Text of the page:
By February, the design was largely resolved, with Condron Concrete of Tullamore, Ireland, on board to create the custom tiles. With these modules created, the rest is relatively straightforward. Unusually, given the emphasis on offsite construction, this year the superstructure will be welded on site. Orr explains: ‘As everything is quite slender, if you had bolted connections it would’ve just all become about the connections.’ He adds: ‘We’ve got seven weeks, but two weeks is garden works and pouring the foundations, so that’s really only five weeks to get the superstructure in place.’ Each wall module meets at the top with a thin steel section, and along the uppermost edge is a steel cover plate, concealing LED lighting that will illuminate the wall at night.

Given the short timescale, contractors are involved practically throughout the entire process, and Orr speaks of all the ‘little tips’ picked up through this process. When sitting wall modules on top of each other, for example, the contractor added locating pins to ensure each was located correctly with a few millimetres of tolerance. The highest degree of accuracy will be required for the pool space, drained via a series of ACO Drain strips that sit flush with a level of screed 5mm below the rest of the pavilion. Any slight problems here and tiny islands could form. The roof is a simple steel frame, topped with steel plates to form a butterfly roof for drainage and finished on the underside with polished stainless steel to generate the desired reflections.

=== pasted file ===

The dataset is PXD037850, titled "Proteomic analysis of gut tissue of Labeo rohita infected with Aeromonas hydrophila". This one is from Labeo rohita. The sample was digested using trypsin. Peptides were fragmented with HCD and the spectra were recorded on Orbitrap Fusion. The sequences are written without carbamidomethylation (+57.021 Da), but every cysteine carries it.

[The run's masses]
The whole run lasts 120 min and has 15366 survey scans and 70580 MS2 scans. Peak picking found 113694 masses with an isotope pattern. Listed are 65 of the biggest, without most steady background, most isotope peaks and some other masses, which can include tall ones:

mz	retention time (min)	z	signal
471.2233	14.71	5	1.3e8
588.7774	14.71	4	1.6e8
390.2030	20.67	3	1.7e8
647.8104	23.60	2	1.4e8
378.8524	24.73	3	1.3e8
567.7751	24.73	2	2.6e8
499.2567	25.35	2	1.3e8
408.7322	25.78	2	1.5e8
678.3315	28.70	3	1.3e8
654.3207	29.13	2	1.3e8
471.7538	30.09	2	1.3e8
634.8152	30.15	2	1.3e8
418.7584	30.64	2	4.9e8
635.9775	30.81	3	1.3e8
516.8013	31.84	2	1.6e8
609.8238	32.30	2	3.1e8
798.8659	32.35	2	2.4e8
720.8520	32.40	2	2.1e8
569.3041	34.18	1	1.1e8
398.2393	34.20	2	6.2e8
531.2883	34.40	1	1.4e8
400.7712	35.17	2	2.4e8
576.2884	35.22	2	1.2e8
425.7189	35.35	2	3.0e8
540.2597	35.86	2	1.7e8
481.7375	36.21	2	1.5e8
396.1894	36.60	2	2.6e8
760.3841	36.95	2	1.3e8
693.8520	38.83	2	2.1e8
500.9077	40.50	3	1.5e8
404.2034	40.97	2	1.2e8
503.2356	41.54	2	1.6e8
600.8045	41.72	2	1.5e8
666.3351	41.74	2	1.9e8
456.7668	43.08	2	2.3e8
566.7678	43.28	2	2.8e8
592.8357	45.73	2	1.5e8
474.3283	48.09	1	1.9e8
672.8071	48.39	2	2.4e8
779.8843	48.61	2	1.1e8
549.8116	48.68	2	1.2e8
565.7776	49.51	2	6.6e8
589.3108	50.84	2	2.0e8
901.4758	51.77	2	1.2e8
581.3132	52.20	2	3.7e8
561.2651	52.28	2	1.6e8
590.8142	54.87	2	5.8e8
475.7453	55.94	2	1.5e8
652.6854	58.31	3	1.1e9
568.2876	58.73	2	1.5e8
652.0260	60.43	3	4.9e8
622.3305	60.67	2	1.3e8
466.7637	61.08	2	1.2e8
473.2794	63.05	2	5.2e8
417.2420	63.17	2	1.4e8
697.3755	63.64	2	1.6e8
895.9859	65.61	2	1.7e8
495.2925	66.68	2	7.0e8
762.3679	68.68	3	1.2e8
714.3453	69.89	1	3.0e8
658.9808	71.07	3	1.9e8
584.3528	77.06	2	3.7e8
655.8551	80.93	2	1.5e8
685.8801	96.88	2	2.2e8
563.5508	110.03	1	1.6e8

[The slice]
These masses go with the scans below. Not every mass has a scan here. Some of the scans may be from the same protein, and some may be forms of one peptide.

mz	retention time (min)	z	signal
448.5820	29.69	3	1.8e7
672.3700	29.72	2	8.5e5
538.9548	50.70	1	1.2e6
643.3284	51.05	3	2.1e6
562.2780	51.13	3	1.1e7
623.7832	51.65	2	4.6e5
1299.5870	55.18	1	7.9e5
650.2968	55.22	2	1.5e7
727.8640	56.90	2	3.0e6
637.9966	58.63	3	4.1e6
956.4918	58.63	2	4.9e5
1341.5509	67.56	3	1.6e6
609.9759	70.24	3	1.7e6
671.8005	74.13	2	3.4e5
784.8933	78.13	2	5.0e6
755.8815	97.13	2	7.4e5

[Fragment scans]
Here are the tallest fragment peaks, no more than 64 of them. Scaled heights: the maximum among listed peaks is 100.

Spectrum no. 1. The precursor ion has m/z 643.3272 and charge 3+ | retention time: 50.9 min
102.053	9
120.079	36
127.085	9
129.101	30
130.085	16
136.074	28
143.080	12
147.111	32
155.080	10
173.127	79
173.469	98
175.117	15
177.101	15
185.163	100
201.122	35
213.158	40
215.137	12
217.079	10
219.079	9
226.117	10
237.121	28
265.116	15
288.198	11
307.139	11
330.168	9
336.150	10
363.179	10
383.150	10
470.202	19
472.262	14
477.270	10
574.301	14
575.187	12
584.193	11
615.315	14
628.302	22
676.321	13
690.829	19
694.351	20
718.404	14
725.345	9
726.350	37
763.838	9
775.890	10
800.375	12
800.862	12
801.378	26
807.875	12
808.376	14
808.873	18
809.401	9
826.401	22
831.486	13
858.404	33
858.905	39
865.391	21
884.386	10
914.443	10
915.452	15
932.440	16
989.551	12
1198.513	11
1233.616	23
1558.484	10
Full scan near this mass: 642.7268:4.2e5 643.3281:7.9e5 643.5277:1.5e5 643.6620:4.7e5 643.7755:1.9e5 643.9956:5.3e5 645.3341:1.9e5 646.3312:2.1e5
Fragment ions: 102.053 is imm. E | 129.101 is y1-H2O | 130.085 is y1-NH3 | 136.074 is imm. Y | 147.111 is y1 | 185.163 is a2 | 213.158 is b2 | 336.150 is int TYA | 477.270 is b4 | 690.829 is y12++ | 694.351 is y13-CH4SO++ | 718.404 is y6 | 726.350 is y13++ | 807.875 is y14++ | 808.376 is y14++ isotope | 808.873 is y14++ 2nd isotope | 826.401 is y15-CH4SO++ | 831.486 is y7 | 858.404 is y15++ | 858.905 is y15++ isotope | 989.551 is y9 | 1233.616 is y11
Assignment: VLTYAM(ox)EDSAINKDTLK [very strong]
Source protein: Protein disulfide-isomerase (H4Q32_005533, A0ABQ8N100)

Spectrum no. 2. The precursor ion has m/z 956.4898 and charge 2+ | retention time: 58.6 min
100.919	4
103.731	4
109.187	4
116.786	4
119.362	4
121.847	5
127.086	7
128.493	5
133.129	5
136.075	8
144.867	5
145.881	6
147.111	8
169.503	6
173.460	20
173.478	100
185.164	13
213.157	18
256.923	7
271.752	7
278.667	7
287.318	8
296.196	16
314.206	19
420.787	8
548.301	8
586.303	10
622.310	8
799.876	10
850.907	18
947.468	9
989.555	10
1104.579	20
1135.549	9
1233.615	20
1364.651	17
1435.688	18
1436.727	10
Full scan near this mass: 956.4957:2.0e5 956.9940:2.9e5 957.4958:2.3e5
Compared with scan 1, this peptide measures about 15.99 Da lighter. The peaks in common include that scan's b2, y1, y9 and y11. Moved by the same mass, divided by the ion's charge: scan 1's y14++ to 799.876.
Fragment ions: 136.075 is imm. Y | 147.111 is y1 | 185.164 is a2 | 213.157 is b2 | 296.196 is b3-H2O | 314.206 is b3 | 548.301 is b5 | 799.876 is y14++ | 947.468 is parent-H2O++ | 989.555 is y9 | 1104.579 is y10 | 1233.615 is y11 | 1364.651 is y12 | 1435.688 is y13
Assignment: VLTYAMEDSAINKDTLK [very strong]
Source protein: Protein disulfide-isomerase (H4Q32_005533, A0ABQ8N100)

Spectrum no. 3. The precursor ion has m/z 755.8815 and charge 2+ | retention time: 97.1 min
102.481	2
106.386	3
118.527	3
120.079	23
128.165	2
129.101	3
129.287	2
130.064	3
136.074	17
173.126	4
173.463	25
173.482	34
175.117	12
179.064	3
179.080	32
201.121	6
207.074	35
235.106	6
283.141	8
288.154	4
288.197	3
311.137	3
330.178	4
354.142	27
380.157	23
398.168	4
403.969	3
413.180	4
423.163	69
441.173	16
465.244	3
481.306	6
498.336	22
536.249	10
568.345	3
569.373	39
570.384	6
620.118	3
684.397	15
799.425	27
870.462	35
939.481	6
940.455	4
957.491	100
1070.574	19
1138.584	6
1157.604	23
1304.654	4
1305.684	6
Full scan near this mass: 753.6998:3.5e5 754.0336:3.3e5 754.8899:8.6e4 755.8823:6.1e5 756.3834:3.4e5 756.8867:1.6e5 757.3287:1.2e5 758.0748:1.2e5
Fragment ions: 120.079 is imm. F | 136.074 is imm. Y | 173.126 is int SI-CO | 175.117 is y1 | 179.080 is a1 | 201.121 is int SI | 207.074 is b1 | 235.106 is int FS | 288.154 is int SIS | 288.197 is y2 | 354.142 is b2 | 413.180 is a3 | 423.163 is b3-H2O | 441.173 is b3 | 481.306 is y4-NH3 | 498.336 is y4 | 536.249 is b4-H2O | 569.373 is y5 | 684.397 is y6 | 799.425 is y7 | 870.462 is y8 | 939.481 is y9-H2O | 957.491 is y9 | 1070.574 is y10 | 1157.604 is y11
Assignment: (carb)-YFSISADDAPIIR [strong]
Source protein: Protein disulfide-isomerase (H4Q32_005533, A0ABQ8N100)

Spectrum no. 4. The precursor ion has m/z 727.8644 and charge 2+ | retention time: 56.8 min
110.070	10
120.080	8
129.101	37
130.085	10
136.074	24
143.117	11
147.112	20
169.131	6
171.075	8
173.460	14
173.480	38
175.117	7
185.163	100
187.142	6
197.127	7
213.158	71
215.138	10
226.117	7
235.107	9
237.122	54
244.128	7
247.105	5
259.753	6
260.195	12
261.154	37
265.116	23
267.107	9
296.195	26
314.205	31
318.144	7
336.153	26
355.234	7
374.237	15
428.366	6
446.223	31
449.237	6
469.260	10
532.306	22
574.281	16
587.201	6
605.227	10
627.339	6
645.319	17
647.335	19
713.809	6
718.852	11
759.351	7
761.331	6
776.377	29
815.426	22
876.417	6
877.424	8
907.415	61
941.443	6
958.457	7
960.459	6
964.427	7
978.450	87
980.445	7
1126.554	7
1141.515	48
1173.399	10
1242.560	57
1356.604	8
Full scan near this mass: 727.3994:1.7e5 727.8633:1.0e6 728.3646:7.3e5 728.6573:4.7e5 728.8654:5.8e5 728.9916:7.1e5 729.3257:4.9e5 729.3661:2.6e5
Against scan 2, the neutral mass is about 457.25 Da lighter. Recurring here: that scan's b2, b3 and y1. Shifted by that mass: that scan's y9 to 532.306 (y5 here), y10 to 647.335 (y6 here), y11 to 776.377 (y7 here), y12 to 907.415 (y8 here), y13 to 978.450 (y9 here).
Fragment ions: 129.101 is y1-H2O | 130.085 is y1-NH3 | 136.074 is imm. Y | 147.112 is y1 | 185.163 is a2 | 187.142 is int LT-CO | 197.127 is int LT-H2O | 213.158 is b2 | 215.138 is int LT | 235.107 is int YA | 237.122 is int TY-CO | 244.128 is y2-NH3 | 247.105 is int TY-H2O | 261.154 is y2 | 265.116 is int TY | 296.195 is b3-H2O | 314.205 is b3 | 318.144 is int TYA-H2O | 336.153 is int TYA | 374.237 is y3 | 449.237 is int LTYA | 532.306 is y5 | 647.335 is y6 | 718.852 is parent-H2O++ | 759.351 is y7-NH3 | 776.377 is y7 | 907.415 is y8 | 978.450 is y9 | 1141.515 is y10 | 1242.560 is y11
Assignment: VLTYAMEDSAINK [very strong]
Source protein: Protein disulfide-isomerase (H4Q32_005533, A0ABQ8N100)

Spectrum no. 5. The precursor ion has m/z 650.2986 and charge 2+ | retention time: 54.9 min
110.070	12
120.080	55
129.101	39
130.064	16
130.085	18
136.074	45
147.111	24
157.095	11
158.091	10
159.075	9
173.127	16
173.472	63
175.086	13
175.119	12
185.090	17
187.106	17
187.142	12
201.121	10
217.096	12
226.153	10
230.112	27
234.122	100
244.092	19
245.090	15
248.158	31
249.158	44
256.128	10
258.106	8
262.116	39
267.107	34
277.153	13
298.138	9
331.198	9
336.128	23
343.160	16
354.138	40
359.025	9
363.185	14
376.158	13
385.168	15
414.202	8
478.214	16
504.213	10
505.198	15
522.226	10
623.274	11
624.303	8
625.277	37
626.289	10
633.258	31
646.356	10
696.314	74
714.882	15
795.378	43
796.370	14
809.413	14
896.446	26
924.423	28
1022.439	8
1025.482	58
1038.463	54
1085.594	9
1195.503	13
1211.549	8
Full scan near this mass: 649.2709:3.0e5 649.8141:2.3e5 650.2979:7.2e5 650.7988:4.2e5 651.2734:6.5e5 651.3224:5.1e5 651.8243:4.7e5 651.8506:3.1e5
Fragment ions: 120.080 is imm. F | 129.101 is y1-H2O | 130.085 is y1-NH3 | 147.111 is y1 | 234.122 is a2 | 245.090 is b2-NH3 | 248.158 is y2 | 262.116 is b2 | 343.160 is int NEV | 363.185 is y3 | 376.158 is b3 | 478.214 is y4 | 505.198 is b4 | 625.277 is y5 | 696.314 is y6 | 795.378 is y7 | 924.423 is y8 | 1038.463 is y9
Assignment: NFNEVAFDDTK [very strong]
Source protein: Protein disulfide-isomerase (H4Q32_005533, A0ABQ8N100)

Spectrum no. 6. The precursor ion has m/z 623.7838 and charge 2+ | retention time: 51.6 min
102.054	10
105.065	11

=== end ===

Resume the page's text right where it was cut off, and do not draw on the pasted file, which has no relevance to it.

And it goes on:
And of course, what all of this modular construction also allows for is for the very smooth deconstruction of the pavilion. Come October, the superstructure’s welds can be ground away, the modules separated and tiles removed, ready to go to wherever the pavilion moves next.